Recent Breakthroughs in Stem Cell Research

In the previous post, the acceptance of stem cell research and treatment was illustrated with beloved pets becoming healthier and living better lives because of it. Veterinary medicine is just one example of the influences of stem cell research in modern society. In today’s post, we will take a look at the other current breakthroughs affecting other aspects of life.

One very important piece of news centers around a  new stem cell found in the brain. Swedish researchers recently discovered a new stem cell in the adult brain which can multiply to form other kinds of cells, including brain cells!

my brains let me show you them
my brains let me show you them—Liz Henry (Flickr.com)

 

What these newly-discovered stem cells can do is help heal certain brain diseases and injuries when properly developed in stem cell labs. As Patrik Brundin, M.D., Ph.D., Jay Van Andel Endowed Chair in Parkinson’s Research at Van Andel Research Institute (VARI), Head of the Neuronal Survival Unit at Lund University and senior author of the study, tells it:

“A similar cell type has been identified in several other organs where it can promote regeneration of muscle, bone, cartilage and adipose tissue.”

 

Another exciting possibility presents itself with the discovery of some scientists at the Institute of Bioengineering and Nanotechnology (IBN) in Singapore. They found out that neural stem cells can actually target tumour cells outside the central nervous system.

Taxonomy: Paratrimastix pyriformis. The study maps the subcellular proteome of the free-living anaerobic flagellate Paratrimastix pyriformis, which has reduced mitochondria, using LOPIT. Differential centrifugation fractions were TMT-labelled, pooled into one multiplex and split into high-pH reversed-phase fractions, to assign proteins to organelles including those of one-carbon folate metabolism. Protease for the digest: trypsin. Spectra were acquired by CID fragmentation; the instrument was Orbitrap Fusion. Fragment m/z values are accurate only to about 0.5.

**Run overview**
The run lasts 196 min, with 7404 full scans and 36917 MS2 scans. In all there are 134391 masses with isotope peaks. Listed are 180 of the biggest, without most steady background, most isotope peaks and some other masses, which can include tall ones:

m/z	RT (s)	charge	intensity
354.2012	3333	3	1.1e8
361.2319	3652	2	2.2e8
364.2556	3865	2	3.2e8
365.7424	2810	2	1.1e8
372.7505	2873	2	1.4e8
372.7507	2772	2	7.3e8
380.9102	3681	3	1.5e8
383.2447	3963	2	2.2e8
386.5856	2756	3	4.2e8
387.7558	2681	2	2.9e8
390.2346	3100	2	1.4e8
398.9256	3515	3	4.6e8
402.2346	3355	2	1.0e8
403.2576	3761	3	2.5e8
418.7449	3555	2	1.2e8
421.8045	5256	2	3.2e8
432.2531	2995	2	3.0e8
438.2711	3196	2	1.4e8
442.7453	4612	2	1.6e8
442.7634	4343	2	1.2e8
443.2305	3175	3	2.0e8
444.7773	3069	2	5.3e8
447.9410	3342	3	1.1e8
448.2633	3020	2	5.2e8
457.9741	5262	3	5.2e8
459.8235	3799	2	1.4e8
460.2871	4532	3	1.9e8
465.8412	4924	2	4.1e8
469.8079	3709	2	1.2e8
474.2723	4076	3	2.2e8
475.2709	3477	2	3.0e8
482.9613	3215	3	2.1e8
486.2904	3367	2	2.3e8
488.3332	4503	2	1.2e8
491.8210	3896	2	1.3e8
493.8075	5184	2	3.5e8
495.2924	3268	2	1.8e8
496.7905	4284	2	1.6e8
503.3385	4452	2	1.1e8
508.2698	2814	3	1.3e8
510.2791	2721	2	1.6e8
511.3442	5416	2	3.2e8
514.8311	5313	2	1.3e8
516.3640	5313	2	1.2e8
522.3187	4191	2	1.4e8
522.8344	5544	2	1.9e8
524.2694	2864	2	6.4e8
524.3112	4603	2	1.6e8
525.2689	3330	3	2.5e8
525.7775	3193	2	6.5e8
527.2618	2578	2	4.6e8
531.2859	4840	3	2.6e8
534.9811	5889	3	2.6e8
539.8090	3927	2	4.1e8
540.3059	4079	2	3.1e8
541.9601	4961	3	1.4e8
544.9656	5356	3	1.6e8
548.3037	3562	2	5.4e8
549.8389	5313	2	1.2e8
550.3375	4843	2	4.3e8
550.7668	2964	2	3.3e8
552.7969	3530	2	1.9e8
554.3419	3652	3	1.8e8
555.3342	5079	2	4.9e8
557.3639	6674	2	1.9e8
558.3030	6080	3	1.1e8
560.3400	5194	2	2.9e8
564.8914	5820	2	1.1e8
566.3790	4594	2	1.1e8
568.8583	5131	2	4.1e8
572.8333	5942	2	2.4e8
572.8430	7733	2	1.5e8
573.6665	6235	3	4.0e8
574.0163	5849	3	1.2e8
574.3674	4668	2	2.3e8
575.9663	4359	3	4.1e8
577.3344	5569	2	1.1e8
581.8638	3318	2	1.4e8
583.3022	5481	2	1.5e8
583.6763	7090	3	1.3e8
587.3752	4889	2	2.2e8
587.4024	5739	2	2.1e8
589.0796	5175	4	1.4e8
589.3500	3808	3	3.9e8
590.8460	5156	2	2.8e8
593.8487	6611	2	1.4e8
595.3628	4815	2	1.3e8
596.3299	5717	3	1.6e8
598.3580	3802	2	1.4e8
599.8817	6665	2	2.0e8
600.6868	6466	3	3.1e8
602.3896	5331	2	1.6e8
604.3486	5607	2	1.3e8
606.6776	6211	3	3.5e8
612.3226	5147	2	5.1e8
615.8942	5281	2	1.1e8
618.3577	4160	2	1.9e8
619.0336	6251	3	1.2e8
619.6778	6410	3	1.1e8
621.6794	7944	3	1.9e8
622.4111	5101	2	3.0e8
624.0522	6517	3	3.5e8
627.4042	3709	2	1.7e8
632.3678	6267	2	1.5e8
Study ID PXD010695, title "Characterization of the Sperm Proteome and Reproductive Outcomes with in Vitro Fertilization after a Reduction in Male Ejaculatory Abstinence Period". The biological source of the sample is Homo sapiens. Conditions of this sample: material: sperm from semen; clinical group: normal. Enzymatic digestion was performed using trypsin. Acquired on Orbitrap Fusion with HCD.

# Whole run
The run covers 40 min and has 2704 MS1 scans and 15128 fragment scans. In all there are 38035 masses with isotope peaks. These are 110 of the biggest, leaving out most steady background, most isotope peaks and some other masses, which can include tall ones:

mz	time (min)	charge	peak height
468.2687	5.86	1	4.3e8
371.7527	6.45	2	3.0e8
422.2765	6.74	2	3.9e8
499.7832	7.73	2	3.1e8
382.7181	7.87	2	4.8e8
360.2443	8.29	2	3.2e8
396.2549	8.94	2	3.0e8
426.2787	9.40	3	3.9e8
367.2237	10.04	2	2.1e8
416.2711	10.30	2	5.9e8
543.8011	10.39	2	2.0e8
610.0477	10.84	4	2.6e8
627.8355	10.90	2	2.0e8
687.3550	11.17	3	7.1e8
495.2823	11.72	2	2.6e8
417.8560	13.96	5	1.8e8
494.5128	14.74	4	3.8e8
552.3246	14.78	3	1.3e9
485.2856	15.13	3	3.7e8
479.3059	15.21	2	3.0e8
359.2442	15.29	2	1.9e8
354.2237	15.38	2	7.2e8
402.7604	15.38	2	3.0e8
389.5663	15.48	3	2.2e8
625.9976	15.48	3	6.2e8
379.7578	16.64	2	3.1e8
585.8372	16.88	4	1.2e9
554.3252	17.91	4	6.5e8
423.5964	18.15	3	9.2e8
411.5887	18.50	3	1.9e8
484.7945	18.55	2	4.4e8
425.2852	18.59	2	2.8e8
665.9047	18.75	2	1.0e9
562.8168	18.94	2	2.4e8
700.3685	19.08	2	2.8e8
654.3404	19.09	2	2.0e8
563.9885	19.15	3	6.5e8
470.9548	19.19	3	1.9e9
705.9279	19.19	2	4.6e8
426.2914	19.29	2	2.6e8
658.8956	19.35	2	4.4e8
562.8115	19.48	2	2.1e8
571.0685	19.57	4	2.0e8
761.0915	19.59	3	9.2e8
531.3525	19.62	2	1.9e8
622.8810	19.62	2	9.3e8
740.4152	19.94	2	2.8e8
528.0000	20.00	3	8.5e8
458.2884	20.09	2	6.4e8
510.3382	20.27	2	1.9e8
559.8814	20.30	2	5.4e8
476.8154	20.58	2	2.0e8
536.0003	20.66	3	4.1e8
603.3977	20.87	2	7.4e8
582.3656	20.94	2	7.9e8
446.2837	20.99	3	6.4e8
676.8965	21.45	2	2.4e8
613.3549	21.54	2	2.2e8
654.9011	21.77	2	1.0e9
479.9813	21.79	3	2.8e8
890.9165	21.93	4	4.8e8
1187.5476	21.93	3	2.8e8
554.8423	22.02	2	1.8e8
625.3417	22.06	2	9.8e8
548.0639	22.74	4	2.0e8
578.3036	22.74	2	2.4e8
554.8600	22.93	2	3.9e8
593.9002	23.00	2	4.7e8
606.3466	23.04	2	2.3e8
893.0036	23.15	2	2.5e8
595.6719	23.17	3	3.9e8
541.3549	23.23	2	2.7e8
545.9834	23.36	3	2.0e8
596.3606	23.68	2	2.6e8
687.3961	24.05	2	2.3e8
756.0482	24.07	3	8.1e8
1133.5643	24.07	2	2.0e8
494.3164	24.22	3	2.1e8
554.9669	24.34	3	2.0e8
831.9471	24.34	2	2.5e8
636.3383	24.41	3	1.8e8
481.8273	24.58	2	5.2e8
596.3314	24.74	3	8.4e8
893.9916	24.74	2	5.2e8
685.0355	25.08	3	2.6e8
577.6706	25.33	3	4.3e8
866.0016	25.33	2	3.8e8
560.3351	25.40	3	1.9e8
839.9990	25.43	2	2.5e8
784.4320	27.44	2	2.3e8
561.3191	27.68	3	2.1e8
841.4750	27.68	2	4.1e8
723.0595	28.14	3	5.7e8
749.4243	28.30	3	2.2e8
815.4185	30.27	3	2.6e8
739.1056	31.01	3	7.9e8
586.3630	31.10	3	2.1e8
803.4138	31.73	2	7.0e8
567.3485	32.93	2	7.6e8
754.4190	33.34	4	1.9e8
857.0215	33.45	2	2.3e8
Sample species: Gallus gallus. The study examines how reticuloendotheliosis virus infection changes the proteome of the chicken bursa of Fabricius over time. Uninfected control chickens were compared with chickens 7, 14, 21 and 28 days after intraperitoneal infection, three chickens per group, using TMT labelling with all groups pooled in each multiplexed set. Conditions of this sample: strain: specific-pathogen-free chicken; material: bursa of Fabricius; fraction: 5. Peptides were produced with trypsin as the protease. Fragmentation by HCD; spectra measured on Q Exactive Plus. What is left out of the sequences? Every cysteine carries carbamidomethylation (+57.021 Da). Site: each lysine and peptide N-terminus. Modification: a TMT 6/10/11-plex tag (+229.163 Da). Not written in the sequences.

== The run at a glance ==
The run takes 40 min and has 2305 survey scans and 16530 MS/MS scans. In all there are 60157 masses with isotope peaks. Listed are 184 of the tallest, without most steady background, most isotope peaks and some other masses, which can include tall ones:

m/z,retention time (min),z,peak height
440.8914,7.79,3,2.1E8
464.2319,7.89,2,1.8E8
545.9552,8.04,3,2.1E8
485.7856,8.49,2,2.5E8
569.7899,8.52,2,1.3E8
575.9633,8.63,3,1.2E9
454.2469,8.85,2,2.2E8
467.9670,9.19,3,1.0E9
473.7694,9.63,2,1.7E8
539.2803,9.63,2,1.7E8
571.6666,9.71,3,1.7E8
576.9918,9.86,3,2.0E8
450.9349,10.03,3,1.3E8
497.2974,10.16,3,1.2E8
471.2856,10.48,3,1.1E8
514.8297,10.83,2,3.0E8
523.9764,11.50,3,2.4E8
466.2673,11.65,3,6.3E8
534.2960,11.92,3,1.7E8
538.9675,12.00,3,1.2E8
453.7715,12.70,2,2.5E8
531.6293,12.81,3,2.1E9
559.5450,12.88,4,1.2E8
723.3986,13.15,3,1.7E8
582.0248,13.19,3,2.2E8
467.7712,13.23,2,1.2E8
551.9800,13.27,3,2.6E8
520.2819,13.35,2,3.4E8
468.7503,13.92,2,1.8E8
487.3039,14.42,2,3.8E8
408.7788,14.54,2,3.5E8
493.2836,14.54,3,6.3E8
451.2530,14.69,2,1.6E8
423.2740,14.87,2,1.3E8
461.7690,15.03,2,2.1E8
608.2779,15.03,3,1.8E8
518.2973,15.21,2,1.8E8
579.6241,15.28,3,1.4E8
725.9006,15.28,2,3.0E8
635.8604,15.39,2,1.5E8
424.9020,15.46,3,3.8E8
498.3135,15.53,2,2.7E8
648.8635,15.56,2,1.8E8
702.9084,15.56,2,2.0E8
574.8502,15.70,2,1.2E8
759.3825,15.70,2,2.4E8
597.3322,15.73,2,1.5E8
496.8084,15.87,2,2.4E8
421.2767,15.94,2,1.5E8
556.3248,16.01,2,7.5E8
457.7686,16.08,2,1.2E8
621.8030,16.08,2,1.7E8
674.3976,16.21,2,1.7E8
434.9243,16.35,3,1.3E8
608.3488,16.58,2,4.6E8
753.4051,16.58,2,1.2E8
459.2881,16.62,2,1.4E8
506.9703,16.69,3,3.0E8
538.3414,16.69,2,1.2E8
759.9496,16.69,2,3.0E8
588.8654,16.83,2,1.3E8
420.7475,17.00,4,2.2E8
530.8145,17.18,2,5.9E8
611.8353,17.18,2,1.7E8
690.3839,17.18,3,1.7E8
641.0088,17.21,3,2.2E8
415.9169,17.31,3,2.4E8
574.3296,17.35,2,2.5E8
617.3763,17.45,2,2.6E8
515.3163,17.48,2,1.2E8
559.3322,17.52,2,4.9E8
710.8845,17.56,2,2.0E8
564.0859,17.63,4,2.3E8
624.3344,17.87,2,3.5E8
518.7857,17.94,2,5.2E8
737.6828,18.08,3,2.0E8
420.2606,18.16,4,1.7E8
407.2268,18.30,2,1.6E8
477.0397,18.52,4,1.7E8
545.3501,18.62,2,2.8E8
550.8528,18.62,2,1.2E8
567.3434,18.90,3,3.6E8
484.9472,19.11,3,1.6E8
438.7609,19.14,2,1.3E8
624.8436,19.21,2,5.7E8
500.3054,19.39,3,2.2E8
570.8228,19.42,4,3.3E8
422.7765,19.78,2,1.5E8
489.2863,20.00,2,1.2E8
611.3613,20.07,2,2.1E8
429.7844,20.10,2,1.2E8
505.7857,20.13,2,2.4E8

What does this mean for cancer patients? Plenty.

IBN Group Leader, Dr. Shu Wang describes the potential effects of these neural stem cells after several lab experiments thusly:

“We have demonstrated that tumour-targeting neural stem cells may be derived from human iPS cells, and that these cells may be used in combination with a therapeutic gene to cripple tumour growth. This is a significant finding for stem cell-based cancer therapy, and we will continue to improve and optimize our neural stem cell system by preventing any unwanted activation of the therapeutic gene in non-tumour regions and minimizing possible side effects.”

 

In a nutshell, stem cell research has yielded many exciting health possibilities in recent times, and should only be encouraged in order to give hope for a healthier, more fruitful life for everyone.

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